Therefore, 1) I would list US Army National Guard as your employer. Underneath I would put the Years of service. 2) pull out any NCOERs and other evaluations and awards. Those are going to provide you with tremendously strong bullet points. 3) look at the career field/jobs your looking at and that’s what you will tailor your bullet points to. 4) focus on your leadership as an NCO. I can tell you that what I learned in PLDC/WLC and BNCOC and through experience was a lot of what I learned in my MBA program. 5) focus on bullet points from the above documents that quantify problem solving skills. Overcoming challenges. High caliber performance/attention to detail. If you have a security clearance list that. It shows trust with sensitive data and translates well to safeguarding customer data. If you were an armorer then focus on inventory control processes, inspections of equipment for functionality, safeguarding valuable and sensitive items. It’s more about skills than a particular job function. A job will often rather train a person who has demonstrated reliability responsibility diligence and the ability to learn than someone who’s just held a similar position because odds are they have to retrain that person to a degree to the way that organization does things.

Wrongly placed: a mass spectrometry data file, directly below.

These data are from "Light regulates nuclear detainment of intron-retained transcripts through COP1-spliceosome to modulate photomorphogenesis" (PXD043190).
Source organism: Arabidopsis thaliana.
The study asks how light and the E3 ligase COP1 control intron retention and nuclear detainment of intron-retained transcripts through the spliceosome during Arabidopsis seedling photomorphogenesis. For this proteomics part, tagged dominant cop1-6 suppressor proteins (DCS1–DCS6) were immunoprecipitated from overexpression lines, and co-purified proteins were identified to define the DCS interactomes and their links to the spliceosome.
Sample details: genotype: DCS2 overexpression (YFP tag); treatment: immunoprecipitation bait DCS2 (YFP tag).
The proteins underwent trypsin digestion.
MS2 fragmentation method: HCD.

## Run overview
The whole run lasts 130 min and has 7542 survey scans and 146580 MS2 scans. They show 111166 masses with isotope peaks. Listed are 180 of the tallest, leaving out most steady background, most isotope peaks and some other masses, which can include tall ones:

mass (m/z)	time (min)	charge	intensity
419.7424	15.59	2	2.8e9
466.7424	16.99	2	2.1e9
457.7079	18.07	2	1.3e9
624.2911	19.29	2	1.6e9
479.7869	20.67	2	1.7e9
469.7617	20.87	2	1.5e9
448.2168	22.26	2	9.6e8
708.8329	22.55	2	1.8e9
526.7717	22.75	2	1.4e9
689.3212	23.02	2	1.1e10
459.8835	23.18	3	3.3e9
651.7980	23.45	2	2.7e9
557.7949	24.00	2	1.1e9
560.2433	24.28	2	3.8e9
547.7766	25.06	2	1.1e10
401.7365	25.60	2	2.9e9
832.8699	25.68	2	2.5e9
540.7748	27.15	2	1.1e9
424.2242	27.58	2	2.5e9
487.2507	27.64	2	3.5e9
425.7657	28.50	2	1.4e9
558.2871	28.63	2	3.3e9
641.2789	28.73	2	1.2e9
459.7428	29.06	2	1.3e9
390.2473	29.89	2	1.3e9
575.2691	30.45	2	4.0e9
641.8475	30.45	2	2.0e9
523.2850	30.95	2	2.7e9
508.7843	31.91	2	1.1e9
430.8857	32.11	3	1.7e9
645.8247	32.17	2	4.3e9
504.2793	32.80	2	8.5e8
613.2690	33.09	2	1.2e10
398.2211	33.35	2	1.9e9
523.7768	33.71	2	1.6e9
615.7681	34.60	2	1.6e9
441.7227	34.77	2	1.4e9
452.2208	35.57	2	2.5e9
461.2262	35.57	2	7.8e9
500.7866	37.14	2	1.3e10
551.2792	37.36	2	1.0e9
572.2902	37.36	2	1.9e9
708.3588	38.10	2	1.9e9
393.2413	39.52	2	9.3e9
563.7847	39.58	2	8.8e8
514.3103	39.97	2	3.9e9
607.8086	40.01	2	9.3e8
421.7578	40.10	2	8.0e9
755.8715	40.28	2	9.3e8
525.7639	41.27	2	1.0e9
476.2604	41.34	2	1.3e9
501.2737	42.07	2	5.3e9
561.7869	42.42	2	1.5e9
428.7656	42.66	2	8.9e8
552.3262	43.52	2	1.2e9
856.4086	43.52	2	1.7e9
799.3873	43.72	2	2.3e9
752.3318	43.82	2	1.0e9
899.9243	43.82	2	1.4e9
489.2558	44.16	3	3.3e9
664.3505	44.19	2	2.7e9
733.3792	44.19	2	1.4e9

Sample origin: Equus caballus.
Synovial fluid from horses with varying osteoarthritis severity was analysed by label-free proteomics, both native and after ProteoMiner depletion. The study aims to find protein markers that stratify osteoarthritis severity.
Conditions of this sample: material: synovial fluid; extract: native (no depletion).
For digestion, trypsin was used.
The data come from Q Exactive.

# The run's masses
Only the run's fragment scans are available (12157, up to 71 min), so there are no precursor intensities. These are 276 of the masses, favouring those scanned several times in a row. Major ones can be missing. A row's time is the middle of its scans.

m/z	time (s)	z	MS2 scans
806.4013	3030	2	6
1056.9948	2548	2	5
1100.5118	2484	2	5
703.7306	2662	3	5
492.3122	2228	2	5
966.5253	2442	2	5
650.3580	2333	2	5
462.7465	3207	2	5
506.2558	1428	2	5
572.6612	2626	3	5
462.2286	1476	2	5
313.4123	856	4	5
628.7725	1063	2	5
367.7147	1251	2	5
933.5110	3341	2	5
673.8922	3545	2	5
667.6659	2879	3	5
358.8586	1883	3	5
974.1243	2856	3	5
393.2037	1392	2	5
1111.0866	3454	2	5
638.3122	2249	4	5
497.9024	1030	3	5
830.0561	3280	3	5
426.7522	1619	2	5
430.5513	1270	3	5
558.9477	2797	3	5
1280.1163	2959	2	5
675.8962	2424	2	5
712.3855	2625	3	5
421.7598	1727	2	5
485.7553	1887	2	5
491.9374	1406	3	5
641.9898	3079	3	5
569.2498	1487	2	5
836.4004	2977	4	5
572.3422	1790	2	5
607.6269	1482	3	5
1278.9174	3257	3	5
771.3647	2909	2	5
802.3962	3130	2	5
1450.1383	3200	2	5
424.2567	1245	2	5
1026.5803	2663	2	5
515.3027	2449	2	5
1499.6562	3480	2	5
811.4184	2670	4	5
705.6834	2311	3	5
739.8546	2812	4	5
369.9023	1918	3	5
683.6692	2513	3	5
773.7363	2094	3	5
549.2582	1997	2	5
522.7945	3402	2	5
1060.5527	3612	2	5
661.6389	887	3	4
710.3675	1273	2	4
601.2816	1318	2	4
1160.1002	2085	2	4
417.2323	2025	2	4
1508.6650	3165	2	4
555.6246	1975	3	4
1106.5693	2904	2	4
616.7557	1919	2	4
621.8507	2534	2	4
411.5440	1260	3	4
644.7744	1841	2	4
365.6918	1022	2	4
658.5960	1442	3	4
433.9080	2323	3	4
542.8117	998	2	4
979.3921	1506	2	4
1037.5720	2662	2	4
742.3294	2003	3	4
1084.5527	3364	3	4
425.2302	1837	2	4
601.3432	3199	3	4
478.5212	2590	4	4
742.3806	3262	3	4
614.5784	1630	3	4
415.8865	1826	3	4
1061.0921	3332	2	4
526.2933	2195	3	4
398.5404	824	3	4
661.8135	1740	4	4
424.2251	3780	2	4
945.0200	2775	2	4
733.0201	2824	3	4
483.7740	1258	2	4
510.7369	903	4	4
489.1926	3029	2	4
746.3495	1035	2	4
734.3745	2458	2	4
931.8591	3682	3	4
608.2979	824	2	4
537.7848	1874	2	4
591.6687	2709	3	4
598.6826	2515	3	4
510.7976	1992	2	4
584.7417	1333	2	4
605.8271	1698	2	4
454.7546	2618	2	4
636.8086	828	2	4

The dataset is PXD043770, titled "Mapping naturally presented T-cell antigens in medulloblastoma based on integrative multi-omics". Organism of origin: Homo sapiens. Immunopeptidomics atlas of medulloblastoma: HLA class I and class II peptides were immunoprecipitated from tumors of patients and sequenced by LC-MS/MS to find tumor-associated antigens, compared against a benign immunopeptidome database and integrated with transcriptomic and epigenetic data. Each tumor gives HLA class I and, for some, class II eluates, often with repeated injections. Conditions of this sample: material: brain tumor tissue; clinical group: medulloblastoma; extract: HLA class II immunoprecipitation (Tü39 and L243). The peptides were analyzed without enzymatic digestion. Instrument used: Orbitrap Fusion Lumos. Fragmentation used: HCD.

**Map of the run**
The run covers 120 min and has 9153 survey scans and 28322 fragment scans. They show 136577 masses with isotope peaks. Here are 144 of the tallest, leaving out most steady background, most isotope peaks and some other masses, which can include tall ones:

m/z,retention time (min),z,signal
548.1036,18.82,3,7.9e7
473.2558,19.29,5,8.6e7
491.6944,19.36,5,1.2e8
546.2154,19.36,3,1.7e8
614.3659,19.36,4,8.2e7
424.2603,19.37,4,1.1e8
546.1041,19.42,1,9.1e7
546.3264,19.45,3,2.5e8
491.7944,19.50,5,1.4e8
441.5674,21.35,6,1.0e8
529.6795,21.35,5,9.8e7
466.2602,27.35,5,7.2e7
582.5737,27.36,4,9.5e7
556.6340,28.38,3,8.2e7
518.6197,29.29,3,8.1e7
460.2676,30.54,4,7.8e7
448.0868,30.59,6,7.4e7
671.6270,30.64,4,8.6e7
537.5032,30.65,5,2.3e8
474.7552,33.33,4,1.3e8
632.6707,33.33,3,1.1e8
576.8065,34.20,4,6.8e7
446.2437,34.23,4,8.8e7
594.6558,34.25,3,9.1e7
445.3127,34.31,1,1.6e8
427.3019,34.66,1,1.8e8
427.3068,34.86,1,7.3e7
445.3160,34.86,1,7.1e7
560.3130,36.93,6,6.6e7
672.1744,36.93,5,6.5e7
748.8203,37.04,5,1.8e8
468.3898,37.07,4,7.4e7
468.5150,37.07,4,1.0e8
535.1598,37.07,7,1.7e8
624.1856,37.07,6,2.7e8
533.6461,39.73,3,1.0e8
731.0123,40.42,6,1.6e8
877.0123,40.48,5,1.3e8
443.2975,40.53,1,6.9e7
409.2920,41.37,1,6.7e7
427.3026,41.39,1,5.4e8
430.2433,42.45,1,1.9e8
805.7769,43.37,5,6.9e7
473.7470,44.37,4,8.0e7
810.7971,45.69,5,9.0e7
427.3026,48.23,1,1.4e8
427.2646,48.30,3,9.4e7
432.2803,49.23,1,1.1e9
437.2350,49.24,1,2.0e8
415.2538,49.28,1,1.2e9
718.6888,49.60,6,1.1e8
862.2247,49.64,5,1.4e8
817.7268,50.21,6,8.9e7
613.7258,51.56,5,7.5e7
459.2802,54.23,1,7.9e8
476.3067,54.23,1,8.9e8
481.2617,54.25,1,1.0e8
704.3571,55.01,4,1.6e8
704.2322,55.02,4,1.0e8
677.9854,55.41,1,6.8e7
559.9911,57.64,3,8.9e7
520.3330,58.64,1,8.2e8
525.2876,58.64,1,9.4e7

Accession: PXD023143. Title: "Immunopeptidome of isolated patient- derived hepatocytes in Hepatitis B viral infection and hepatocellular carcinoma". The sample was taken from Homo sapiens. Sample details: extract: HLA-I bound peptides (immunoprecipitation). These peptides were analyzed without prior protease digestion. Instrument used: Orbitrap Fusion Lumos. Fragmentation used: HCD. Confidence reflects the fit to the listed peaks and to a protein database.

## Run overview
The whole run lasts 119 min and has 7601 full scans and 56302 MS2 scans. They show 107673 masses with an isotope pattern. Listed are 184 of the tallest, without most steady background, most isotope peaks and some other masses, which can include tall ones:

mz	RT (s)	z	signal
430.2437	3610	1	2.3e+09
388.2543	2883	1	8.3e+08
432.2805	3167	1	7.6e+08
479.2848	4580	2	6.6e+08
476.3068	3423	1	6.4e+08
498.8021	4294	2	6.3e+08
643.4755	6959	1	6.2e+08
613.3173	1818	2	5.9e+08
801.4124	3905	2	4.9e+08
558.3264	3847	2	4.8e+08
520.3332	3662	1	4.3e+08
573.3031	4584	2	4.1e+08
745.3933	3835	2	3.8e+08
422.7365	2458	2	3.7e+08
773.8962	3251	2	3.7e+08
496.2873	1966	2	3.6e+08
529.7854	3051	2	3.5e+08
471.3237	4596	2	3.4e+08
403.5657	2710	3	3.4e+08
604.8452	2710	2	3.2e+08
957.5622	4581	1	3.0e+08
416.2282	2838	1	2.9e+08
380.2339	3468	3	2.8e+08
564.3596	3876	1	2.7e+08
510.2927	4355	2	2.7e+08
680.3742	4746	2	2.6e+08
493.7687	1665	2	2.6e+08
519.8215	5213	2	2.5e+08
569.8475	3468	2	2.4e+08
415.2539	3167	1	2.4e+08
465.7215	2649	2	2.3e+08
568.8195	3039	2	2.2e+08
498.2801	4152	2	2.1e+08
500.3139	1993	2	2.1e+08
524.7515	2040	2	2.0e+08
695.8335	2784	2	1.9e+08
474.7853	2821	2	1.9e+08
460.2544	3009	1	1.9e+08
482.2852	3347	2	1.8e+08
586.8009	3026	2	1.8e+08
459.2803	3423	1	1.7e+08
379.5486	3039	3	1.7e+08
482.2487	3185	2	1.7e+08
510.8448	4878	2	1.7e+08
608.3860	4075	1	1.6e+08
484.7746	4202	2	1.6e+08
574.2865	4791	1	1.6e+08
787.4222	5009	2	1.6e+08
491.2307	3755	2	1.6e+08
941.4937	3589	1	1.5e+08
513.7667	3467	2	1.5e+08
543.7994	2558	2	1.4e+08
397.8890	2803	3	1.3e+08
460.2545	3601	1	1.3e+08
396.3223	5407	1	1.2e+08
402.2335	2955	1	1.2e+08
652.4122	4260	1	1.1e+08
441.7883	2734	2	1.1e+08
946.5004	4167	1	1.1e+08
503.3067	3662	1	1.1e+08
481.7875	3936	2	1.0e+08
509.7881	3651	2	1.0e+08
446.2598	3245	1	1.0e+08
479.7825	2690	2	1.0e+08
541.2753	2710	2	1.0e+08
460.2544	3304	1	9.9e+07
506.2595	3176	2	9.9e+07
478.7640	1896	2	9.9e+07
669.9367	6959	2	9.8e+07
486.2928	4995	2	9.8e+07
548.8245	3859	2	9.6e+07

Good luck.

Advisor

Anne Crawford Swansea, MA

Thank you for your service. Many of my military clients are in the same boat as you are. Here is what I suggest for my clients. If possible, get your " boss" to explain what tasks he or her thought you were best at. Example: You were assigned to work in the warehouse with the transportation equipment, but your leaderships skills were outstanding, so I gave you a management position instead.
The next step is an in-depth look at what you enjoyed in the service. Your strengths and all the tasks you excelled at. Then google some of those words in a job title. This should produce job titles that you might relate to. The summary is the most important part of your resume and military soldiers have a tendency to just list all their responsibilities in several sentences, for their summary. You must mix your hard and soft skills in your summary to get through those tracking systems. Trust me, 90 % of employers hire you because of your soft skills. If you need help in figuring out what your soft skills are, please reach out to me and we can go over them.

Veteran

Robert Schamis Berwyn, PA

After 20 years in the army, you will probably need to take a few months off to reacclimate yourself to civilian life. In the meantime, ask Google or Siri for the best employment opportunity sites. Look through the opportunities for what piques your interest. Then write your resume to match the job you want. Your varied experience in the army should be a plus to any position you set your mind on getting.
One suggestion: Always call your prospective employer before sending your resume. It gets better results.

Veteran

john holmes Los Angeles, CA

Aimee:

Potential employers simply want to see your varied experiences. Suggest you say (in your own words)
"Was given the following exciting opportunities---
.
.
. "

Advisor

James Vickery Ogden, UT

Hello Aimee,

Thank you for your service to our country - and welcome to the joys and frustrations of Veteran life.